Your health care provider will usually first recommend heel and foot stretching exercises, anti-inflammatories, night splints and wearing a different shoes. Steps to relieve pain may include icing the affected area and a heel cup or shoe inserts.

If these treatments do not work, your provider may recommend:

  • Wearing a boot cast
  • Custom-made shoe inserts (orthotics)
  • Steroid shots or injections into the heal
  • In severe cases, foot surgery may be needed to relieve pain.

While nonsurgical treatments almost always help improve the pain, treatment can last for several months before symptoms get better. Because some patients may need surgery to relieve pain, it is important to talk to your doctor about the best treatment options for you.

Flat Feet

Flat feet is a common condition in which the foot does not have a normal arch when standing. While normal in infants and toddlers until the joints and tissue develops, adults with flat feet may experience aches or become tired after standing for a long period of time. To diagnose, your health care provider will ask you to stand on your toes, the flat foot is called “flexible”. If the arch does not form with toe-standing, or there is pain, other tests may be needed such as CT scans to observe the bones in the foot, MRI scans for the tendons or an E-ray of the foot.


In older children and adults, flexible flat feet that are painless and do not cause problems do not need further treatment once a health care provider has evaluated them. If you have pain due to flexible flat feet, orthotics and arch-supporting shoes can help.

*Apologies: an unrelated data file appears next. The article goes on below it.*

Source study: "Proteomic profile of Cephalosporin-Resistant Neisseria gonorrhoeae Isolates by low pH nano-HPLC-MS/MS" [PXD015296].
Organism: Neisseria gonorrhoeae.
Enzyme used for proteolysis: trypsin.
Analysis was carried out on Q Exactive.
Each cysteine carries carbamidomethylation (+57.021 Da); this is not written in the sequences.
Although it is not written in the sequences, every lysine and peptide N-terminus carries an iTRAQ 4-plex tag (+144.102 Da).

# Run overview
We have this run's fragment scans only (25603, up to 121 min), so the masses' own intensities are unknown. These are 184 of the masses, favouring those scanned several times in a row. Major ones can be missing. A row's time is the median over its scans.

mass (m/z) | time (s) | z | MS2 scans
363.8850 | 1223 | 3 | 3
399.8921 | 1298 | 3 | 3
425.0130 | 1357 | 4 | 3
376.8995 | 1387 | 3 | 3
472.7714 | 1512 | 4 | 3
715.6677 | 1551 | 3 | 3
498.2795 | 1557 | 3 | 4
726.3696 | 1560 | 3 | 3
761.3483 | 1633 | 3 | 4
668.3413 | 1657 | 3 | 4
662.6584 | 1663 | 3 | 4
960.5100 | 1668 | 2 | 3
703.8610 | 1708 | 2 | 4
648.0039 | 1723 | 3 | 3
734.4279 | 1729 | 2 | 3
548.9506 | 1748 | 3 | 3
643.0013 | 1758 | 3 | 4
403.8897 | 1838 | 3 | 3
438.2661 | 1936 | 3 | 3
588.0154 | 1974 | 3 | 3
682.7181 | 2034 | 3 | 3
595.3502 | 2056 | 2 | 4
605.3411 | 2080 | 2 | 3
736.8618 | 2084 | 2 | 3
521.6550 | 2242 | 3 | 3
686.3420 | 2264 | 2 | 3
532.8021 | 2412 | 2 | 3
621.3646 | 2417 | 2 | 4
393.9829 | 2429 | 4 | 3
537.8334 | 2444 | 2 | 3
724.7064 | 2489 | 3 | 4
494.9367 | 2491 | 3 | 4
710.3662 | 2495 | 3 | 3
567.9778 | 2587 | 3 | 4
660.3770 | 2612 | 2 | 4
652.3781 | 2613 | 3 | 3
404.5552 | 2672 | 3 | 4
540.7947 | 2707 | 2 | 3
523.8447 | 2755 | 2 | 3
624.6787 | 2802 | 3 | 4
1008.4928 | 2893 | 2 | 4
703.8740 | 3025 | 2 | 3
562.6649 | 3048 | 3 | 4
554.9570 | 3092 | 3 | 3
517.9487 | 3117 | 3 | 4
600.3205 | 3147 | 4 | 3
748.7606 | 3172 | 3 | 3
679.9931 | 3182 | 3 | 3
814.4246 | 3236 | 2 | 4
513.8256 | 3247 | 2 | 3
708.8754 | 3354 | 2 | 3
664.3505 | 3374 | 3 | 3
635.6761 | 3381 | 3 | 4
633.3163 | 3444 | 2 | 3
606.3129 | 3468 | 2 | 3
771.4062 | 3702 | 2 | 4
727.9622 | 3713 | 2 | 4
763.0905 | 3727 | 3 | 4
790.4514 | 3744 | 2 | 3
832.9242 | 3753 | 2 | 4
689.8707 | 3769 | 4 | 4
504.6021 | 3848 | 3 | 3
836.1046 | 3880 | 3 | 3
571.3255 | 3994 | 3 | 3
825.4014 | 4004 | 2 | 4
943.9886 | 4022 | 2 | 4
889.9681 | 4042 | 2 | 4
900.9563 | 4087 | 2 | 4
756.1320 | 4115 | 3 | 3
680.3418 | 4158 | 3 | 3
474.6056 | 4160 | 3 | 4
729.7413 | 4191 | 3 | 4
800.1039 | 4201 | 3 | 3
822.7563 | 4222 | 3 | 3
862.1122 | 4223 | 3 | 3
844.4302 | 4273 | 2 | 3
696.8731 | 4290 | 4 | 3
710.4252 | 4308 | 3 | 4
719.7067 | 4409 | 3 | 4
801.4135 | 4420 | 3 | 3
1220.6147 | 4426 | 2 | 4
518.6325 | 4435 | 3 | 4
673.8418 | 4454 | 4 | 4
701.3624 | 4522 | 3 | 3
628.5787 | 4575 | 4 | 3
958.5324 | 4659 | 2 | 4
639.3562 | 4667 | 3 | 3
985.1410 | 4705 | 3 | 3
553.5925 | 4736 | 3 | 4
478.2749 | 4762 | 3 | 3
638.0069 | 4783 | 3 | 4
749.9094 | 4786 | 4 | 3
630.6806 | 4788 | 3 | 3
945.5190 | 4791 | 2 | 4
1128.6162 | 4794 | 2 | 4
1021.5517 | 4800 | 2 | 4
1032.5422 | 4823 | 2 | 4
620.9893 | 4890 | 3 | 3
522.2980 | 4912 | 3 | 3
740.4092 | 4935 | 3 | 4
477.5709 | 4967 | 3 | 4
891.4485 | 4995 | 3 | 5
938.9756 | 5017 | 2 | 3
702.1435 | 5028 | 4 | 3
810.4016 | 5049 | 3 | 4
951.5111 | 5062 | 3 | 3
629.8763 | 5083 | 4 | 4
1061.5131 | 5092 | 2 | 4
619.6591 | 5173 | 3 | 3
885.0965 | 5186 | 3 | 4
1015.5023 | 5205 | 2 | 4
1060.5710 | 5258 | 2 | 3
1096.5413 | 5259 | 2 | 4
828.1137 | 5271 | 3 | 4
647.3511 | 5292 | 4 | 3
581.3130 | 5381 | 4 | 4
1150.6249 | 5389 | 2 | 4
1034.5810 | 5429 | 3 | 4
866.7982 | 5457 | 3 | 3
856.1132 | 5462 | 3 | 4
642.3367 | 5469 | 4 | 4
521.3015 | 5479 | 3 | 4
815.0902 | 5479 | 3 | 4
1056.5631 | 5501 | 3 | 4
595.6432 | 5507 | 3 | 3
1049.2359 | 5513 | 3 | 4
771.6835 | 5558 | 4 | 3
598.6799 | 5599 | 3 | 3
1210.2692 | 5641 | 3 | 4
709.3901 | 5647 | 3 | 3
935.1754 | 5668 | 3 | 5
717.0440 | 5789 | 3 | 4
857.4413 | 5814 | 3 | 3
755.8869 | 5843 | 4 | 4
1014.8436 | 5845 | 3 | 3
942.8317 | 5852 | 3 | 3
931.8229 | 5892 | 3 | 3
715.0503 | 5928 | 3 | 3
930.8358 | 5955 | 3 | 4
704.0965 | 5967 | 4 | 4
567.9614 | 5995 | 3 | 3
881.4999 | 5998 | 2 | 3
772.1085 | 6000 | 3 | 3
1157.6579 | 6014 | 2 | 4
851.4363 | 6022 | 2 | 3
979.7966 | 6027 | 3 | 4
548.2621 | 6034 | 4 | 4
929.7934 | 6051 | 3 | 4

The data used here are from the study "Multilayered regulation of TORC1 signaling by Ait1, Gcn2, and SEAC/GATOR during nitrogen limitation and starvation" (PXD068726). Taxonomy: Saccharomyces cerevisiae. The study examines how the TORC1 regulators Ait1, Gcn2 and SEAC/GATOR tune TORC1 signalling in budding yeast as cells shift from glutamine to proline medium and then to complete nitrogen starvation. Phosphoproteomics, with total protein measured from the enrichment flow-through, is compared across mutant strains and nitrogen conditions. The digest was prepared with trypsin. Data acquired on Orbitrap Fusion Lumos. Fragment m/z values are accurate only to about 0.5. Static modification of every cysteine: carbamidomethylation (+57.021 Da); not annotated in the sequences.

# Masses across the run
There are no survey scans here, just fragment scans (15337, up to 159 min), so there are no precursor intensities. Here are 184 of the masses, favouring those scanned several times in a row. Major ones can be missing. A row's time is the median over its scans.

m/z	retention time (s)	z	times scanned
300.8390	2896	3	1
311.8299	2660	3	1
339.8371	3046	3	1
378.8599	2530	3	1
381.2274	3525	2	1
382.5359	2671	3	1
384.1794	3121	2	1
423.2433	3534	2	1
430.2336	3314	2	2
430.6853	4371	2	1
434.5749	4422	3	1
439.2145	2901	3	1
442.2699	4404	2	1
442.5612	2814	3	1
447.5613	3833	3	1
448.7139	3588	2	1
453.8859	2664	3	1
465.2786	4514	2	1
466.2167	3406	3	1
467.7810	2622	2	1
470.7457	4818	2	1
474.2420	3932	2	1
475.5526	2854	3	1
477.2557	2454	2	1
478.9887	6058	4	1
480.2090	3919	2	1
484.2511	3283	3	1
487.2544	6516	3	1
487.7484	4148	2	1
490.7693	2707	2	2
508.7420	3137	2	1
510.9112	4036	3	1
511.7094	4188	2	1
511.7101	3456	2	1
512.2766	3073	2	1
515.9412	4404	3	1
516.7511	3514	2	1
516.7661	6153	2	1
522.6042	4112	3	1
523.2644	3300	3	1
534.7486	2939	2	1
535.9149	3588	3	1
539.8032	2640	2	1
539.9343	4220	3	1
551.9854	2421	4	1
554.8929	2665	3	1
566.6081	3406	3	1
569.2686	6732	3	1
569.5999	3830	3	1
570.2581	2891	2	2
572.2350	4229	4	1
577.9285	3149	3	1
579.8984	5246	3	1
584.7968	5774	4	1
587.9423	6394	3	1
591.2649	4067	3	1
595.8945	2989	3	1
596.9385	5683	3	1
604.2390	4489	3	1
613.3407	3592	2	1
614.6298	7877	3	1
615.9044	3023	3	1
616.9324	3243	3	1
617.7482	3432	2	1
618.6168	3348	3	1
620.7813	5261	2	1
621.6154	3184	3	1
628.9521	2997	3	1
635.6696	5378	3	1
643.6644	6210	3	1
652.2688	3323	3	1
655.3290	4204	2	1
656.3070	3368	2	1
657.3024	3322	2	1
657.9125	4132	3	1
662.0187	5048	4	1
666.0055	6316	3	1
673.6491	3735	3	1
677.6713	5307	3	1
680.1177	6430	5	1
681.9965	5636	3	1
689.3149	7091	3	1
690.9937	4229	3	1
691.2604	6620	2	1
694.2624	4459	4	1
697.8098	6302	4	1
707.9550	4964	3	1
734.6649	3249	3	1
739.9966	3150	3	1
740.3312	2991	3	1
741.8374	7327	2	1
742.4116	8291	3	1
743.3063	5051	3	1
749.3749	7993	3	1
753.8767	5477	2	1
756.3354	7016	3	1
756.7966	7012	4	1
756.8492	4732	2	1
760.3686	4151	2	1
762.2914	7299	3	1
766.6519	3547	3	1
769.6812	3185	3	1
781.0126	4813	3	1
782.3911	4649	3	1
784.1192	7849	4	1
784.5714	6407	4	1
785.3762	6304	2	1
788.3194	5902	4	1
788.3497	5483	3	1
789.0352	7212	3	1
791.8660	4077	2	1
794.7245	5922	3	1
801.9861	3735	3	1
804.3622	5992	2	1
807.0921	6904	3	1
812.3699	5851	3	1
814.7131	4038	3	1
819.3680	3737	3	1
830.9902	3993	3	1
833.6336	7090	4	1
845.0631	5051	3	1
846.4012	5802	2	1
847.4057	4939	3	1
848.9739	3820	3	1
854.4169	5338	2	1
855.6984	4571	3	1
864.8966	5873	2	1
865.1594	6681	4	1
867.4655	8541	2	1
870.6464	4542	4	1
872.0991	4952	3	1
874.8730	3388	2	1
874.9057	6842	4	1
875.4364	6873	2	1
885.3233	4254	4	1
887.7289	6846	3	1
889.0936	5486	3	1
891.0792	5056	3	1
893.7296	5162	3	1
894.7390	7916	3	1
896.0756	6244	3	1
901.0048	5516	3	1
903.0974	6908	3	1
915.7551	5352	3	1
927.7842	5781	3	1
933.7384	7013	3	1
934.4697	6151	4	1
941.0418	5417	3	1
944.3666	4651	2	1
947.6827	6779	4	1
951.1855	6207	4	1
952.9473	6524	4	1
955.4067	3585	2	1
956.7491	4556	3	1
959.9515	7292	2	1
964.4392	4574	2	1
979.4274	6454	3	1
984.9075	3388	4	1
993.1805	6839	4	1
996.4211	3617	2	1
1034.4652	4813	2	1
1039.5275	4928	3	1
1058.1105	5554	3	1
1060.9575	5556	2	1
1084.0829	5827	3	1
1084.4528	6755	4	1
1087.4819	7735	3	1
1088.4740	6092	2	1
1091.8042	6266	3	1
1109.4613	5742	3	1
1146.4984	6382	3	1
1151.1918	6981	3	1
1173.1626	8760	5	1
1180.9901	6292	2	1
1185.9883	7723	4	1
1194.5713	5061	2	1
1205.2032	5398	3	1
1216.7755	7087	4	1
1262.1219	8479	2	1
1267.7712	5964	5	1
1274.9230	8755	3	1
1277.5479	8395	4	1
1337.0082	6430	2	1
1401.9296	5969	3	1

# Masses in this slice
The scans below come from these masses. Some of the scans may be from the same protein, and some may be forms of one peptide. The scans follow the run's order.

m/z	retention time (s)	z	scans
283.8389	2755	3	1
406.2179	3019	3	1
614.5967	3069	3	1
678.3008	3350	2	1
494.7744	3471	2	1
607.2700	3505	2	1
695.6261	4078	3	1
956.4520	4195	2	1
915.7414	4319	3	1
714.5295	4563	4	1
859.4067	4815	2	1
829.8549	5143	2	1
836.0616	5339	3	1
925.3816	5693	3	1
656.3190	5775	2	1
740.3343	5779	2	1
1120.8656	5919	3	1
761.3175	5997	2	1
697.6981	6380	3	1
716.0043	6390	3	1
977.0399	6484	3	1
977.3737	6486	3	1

For tarsal coalition, treatment starts with rest and possibly a cast. If this does not help, surgery may be needed.

In the most severe cases, surgery may be needed to clean or repair the tendon, or fuse some of the joints into the correct position. This is the last option is some cases, however.

High Arch

A high arch is an arch in the foot that is raised more than normal. Much less common than flat feet, it is more likely to be caused by a bone or nerve condition. Unlike flat feet, highly arched feet tend to be more painful because more stress is placed on the section of the foot between the ankle and toes (metatarsals). Symptoms of this condition can include shortened foot length, difficulty fitting shoes, and foot pain when walking, standing and running, although not everyone has this symptom.

Your health care provider will check to see if the high arch is flexible, and tests may include:

  • Electromyography
  • Xray of the Feet

While corrective shoes may help relieve pain and include walking, surgery may be needed in severe cases.